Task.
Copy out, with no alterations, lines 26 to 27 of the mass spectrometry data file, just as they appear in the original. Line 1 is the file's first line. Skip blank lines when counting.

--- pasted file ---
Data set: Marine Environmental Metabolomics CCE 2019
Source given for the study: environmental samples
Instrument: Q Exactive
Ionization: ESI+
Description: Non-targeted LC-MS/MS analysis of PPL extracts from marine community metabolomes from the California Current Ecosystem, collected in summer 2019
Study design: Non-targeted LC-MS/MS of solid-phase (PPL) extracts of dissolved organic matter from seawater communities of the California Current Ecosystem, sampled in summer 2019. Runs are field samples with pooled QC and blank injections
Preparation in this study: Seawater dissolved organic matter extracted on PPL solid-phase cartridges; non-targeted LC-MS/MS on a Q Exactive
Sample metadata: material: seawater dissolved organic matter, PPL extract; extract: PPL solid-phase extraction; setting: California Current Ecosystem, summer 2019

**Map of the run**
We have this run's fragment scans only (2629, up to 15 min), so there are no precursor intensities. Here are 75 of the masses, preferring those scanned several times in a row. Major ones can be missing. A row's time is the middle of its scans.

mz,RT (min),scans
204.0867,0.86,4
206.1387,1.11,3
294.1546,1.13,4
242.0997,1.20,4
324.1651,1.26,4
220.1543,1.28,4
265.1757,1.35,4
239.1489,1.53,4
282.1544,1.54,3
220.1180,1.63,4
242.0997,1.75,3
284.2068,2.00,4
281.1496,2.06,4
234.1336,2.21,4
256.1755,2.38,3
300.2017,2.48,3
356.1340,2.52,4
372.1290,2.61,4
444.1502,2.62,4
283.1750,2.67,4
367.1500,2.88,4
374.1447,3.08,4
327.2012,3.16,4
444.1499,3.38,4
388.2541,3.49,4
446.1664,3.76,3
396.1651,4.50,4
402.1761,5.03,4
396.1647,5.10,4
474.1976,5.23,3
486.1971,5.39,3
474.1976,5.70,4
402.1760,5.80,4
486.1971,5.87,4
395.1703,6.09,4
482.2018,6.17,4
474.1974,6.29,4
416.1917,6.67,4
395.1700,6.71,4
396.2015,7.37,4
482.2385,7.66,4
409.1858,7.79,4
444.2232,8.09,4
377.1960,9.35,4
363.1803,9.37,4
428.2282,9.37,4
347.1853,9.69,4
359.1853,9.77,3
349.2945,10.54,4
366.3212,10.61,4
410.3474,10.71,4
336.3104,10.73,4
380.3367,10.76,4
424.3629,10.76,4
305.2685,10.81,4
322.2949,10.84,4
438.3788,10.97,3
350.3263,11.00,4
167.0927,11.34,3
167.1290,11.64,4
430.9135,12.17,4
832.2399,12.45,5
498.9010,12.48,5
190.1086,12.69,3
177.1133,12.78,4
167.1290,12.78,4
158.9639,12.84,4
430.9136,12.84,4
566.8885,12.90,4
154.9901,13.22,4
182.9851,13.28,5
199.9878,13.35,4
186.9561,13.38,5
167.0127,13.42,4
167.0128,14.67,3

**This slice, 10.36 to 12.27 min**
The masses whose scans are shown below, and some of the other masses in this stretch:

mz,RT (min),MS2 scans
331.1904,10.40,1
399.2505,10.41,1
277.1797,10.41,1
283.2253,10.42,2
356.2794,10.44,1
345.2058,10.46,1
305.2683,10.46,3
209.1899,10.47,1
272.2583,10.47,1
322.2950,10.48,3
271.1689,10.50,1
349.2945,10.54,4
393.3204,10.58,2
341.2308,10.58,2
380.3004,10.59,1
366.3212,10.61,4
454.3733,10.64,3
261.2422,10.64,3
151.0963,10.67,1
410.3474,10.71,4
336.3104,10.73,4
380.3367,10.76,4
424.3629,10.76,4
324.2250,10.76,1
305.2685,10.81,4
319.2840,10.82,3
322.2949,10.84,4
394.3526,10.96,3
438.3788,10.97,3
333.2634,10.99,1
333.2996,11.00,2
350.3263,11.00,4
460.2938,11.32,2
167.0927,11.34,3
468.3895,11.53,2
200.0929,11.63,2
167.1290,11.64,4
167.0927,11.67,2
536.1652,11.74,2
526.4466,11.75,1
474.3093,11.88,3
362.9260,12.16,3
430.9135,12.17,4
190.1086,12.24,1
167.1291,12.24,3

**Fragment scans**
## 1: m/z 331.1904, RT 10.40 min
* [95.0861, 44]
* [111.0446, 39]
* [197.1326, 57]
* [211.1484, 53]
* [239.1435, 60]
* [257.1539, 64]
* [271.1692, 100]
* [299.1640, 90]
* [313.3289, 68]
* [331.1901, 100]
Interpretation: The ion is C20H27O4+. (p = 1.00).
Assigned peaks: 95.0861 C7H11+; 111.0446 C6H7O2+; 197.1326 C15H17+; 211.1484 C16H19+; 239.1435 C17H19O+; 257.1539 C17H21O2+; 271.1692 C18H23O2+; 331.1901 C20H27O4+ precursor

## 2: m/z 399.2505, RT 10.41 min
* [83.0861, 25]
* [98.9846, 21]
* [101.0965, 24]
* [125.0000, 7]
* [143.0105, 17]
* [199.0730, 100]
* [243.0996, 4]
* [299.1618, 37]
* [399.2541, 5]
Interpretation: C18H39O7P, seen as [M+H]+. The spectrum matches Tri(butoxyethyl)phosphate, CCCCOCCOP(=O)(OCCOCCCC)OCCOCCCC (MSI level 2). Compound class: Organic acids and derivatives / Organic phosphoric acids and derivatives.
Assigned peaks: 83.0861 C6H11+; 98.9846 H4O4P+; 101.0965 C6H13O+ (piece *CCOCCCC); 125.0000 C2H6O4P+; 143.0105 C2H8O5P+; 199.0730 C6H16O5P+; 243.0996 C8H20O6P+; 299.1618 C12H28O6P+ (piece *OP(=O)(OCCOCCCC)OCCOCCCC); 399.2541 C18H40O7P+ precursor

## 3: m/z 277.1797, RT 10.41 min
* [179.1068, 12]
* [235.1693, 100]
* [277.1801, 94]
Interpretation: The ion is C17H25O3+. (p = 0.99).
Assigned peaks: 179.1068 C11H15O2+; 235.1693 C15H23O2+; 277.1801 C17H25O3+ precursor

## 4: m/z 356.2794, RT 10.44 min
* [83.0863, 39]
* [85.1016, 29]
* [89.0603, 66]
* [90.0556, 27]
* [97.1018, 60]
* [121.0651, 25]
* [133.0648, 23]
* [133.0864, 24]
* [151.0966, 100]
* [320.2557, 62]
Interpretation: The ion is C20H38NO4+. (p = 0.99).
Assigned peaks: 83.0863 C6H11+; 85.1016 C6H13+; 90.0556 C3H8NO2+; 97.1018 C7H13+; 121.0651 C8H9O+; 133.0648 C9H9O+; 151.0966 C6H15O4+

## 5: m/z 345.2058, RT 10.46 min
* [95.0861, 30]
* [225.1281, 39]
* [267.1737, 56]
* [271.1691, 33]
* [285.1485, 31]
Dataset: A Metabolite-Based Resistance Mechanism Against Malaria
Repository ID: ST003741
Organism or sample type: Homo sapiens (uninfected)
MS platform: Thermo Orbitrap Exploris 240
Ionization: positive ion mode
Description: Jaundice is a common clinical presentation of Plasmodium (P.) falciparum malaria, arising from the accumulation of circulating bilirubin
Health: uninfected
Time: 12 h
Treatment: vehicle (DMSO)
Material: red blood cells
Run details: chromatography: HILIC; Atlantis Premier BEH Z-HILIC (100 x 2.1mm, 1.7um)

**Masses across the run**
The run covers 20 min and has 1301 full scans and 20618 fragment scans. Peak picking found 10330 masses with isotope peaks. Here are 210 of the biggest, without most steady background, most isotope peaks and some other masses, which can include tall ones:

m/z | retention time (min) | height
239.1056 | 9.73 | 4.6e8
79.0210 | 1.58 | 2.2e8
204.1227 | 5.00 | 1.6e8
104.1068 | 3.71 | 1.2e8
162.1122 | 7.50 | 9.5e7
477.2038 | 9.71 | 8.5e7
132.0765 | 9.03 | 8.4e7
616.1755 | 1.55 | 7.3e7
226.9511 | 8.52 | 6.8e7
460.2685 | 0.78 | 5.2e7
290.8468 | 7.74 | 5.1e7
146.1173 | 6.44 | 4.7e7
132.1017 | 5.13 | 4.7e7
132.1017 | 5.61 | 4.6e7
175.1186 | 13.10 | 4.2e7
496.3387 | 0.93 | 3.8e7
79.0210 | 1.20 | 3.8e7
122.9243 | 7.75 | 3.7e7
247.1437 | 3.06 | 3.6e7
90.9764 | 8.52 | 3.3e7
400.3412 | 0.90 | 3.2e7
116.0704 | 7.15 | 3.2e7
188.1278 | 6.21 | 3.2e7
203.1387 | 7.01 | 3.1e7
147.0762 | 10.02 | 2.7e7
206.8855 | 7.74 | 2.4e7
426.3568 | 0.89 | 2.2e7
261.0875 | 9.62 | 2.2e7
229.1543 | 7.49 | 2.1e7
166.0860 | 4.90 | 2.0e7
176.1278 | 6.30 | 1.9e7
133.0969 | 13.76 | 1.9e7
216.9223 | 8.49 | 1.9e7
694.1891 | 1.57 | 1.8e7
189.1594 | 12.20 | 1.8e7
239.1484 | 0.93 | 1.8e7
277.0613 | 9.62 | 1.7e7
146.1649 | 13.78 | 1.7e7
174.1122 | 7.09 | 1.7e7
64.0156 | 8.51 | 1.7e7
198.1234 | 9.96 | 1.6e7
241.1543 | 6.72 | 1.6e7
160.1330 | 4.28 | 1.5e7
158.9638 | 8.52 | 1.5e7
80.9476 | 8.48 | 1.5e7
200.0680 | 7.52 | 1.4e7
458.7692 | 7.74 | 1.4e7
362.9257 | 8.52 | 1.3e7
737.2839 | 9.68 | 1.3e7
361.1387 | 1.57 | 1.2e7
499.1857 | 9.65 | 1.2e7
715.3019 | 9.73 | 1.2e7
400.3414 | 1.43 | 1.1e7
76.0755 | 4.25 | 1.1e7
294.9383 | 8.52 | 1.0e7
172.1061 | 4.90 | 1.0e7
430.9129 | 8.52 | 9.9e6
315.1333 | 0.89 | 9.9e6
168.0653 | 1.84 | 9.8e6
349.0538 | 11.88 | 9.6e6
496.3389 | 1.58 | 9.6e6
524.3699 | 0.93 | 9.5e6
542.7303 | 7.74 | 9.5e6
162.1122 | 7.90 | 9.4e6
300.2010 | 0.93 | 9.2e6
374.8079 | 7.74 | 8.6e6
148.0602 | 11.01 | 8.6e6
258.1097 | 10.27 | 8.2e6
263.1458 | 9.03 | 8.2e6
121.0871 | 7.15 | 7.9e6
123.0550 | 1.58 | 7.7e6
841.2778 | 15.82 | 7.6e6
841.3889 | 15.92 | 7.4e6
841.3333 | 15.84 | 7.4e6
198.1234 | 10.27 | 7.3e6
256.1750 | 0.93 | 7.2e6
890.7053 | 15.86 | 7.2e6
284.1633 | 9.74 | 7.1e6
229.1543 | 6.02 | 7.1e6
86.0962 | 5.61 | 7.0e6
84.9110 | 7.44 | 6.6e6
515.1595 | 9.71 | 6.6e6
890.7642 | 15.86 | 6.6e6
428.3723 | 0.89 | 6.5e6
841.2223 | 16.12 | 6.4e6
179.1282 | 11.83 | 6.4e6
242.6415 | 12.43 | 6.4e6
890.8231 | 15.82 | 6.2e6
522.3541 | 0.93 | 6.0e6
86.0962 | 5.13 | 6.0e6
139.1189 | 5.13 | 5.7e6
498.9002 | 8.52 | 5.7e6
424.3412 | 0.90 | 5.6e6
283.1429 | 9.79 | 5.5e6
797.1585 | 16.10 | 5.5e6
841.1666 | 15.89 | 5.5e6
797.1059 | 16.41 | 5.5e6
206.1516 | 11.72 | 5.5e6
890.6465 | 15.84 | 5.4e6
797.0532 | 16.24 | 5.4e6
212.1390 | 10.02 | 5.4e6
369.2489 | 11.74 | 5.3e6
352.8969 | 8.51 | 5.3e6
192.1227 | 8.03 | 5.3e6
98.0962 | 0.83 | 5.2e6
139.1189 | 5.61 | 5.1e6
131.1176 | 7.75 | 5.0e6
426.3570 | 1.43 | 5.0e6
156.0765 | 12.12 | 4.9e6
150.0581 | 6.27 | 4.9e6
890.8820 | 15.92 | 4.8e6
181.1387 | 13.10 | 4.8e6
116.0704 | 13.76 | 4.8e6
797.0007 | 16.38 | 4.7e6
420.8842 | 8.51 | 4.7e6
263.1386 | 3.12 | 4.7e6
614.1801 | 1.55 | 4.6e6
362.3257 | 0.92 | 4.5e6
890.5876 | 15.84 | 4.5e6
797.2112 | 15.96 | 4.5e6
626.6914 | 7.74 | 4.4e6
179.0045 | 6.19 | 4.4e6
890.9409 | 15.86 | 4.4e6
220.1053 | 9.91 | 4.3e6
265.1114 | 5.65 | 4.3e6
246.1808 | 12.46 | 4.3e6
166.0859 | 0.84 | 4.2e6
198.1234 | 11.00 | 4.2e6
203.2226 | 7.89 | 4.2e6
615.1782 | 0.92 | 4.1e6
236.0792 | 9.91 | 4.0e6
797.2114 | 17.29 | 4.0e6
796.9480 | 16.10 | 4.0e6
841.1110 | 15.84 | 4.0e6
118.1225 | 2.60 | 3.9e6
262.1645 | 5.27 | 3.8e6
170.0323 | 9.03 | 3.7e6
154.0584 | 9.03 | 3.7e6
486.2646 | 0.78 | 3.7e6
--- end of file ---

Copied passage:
256.1755,2.38,3
300.2017,2.48,3